• Economic pressure from the deteriorating rand exchange rate and rising costs may increase the risk of higher lapse rates and reduce the affordability for financial services.

In the area of transformation, we are now at level 2 in terms of the FSC scorecard. And in the environmental sphere, where we are at the end of our five-year target cycle, we have met or exceeded targets in all areas aside from waste management. New environmental efficiency targets are now being developed for the next five-year period. Sanlam has made a significant contribution to socio-economic and enterprise development. These activities are aligned to our business, with specific attention paid to boosting financial literacy and to supporting businesses that will in turn add value within our supply chain.

It may be a cliché that sustainability is a journey, but the statement is very true for Sanlam. Sanlam is a diverse business and it is at times complex to record progress consistently on material issues across divisions that are fundamentally different. For example, while the TCF framework is now being universally applied and good progress made, high-level reporting of progress across the business requires additional consideration.

Sanlam has a long-standing relationship with the World Wide Fund for Nature (WWF) which has worked with us as a partner to advance our thinking and our response to environmental challenges. As a financial services business, our direct impacts may not be fundamentally material. However, as a company with controlling interests in leading general insurer Santam, and significant investments in JSE-listed enterprises, our indirect influence on the environment remains relevant.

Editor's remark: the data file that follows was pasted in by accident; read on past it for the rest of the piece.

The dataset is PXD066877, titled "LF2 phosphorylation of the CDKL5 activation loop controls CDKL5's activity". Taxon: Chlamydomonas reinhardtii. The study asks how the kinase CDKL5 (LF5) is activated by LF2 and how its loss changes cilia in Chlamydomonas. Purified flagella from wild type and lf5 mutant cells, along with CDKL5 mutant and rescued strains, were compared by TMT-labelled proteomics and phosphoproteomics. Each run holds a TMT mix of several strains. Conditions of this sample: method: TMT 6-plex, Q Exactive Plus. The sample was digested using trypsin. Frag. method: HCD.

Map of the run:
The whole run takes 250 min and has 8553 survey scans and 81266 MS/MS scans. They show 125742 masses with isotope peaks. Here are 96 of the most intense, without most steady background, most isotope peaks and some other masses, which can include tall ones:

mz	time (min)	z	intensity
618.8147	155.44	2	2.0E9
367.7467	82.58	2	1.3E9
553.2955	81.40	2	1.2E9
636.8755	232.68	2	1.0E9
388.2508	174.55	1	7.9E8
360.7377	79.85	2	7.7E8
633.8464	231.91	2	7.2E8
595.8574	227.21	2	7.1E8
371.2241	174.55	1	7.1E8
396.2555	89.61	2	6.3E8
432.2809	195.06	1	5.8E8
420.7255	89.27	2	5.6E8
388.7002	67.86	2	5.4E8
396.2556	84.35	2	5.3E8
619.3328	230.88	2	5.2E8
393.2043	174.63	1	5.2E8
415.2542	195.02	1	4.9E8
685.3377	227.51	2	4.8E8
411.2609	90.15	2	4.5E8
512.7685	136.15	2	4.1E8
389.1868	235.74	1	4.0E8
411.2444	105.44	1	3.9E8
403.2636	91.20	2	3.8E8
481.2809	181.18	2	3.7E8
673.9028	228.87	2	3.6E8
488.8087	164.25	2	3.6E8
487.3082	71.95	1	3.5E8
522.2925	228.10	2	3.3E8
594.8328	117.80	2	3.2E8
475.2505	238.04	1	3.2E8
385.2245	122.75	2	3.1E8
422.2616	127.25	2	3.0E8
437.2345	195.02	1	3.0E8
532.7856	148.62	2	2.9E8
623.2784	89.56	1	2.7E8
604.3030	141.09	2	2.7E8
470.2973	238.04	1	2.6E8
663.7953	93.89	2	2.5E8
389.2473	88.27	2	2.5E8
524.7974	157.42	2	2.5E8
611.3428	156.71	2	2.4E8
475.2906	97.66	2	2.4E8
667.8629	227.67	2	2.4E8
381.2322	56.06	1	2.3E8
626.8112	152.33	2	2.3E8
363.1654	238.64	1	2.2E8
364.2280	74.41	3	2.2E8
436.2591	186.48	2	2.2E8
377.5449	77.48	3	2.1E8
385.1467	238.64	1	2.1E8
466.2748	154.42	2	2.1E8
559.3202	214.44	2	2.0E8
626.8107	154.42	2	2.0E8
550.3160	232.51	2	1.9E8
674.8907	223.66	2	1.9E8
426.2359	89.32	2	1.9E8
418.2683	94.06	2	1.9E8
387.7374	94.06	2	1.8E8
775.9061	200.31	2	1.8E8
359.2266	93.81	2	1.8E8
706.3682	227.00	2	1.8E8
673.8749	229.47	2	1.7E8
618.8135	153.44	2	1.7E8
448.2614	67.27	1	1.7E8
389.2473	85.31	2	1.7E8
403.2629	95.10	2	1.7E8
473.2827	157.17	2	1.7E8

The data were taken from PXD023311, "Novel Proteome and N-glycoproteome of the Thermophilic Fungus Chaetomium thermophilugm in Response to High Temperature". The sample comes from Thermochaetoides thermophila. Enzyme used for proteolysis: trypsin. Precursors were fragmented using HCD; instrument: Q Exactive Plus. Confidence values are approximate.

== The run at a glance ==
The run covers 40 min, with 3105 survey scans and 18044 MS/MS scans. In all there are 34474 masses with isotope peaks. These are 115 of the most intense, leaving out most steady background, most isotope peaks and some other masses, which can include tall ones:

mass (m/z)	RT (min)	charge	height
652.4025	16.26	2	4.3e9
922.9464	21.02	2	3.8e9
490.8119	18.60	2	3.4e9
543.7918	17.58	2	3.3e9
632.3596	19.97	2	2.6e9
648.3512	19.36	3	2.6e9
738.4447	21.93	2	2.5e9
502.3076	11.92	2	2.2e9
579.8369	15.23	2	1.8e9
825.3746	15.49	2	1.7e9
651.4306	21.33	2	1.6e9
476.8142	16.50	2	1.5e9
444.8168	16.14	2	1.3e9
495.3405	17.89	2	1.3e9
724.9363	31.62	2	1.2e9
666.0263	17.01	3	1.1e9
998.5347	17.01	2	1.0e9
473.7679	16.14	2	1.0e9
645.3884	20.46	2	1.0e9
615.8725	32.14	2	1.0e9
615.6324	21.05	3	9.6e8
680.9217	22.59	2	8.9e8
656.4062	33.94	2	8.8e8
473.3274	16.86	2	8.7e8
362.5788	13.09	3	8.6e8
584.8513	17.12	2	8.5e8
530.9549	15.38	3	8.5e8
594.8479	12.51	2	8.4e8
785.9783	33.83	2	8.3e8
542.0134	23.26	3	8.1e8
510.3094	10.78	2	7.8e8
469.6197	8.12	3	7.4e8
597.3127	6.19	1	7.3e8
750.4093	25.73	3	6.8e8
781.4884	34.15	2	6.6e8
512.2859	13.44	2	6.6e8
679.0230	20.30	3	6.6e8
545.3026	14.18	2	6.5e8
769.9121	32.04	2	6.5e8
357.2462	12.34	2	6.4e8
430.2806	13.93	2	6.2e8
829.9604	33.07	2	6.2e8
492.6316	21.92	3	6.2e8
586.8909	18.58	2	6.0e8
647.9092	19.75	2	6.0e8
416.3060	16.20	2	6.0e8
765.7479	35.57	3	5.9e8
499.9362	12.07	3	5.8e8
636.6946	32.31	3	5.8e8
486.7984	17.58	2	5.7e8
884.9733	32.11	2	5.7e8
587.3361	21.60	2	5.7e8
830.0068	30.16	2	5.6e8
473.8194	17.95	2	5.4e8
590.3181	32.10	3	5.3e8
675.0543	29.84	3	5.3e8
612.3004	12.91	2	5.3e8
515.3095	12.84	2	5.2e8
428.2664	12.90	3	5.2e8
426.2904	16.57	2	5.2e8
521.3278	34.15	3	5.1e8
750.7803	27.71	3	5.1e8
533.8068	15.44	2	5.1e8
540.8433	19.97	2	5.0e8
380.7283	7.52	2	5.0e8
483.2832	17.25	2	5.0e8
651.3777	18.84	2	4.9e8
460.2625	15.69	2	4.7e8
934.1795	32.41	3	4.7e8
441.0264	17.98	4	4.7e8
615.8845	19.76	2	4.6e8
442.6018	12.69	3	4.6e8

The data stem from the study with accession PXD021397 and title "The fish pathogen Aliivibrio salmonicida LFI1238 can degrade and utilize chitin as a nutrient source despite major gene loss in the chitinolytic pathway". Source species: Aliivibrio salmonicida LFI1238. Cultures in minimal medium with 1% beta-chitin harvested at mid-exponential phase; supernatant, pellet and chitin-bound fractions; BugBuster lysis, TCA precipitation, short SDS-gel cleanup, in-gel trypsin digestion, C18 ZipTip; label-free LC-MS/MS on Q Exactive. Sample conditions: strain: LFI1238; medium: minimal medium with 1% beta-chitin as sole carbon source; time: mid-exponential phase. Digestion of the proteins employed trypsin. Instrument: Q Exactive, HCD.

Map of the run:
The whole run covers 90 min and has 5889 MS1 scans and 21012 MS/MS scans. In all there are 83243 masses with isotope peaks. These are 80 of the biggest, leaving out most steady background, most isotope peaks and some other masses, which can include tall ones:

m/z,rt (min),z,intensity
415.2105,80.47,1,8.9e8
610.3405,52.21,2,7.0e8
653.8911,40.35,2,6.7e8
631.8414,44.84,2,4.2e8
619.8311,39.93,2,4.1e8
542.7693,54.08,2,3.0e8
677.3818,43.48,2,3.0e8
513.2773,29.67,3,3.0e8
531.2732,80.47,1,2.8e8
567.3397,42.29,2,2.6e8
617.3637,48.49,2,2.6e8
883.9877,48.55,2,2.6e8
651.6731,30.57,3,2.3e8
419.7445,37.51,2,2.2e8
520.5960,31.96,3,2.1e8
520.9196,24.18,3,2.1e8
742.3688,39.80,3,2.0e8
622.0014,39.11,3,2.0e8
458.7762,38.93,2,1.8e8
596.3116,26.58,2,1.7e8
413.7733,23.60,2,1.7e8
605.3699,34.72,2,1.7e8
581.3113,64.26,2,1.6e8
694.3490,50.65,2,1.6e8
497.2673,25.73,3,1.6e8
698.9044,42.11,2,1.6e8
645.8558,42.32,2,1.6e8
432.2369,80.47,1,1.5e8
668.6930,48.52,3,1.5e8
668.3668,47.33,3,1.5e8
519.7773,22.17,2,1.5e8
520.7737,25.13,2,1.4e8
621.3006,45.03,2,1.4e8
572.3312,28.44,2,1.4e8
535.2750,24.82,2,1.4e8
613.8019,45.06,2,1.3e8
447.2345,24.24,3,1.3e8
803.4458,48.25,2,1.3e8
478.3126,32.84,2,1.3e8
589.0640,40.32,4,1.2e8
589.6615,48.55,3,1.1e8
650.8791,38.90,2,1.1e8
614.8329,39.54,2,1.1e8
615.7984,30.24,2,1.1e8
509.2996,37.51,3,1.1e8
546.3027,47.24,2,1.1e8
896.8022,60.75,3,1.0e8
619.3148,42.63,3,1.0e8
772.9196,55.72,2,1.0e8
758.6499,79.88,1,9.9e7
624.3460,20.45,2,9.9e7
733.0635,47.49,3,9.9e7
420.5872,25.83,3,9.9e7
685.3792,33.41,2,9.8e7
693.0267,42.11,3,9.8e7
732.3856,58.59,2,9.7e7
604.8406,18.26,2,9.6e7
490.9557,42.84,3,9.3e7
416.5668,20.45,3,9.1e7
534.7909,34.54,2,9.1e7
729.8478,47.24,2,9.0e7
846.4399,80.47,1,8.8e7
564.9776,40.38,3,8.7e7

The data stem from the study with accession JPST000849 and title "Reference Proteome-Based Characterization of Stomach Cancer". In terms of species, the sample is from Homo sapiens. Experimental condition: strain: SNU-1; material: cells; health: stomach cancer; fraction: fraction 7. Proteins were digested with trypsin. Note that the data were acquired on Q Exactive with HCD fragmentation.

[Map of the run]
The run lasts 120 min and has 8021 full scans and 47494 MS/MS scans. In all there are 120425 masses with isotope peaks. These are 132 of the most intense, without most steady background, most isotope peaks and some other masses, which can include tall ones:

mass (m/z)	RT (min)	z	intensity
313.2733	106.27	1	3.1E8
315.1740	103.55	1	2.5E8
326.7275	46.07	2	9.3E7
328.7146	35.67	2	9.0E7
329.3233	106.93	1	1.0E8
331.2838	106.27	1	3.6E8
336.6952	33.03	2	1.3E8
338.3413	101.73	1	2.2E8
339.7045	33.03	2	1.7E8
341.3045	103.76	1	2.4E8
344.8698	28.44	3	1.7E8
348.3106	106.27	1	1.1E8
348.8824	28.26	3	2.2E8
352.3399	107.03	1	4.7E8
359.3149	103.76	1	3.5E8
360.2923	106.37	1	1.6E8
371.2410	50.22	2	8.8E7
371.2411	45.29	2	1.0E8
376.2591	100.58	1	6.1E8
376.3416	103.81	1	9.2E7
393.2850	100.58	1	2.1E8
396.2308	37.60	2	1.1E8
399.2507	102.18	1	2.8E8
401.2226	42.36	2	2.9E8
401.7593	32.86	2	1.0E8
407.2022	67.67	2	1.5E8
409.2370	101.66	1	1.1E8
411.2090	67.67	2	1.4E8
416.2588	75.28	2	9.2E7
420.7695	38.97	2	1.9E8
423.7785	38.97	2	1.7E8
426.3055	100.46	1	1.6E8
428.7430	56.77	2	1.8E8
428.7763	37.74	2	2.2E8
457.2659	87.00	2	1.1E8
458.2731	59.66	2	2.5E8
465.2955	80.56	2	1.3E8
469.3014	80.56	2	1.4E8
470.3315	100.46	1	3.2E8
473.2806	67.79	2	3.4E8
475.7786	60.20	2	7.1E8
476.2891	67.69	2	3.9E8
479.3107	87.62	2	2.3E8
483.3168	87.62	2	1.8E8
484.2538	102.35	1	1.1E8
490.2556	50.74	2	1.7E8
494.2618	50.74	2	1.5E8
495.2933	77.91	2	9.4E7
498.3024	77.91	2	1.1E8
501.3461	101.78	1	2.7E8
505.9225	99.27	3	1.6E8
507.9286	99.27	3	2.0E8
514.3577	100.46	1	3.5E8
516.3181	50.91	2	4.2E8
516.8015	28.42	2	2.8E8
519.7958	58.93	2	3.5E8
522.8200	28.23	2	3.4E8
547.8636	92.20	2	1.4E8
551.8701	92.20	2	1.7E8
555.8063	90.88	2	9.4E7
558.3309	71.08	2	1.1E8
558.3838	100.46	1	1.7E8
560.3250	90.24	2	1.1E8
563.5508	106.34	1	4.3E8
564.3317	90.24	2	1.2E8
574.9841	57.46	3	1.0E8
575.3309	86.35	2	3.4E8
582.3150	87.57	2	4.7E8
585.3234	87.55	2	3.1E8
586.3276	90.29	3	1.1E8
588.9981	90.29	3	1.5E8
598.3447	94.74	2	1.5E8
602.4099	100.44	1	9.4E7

“Sanlam business strategy is reinforced by oversight and management of non-financial issues material to the long-term prosperity of the business. Strategy and sustainability of the business are therefore integral to one another.”

By refining our approach to underwriting, initiating interventions within municipalities where risk to life and property resulting from floods and droughts is high, and allocating capital in our investment businesses, we exert our influence for the benefit of society. Given our responsibility as providers of capital, we are continuously striving towards improving our operational efficiencies and thus our direct environmental impact.

By striving for continued improvement, we will anticipate challenges and gain from opportunities to lead the development of the financial services industry, for the benefit of our stakeholders as well as society.

Valli Moosa

Chairman of the Social, Ethics and Sustainability committee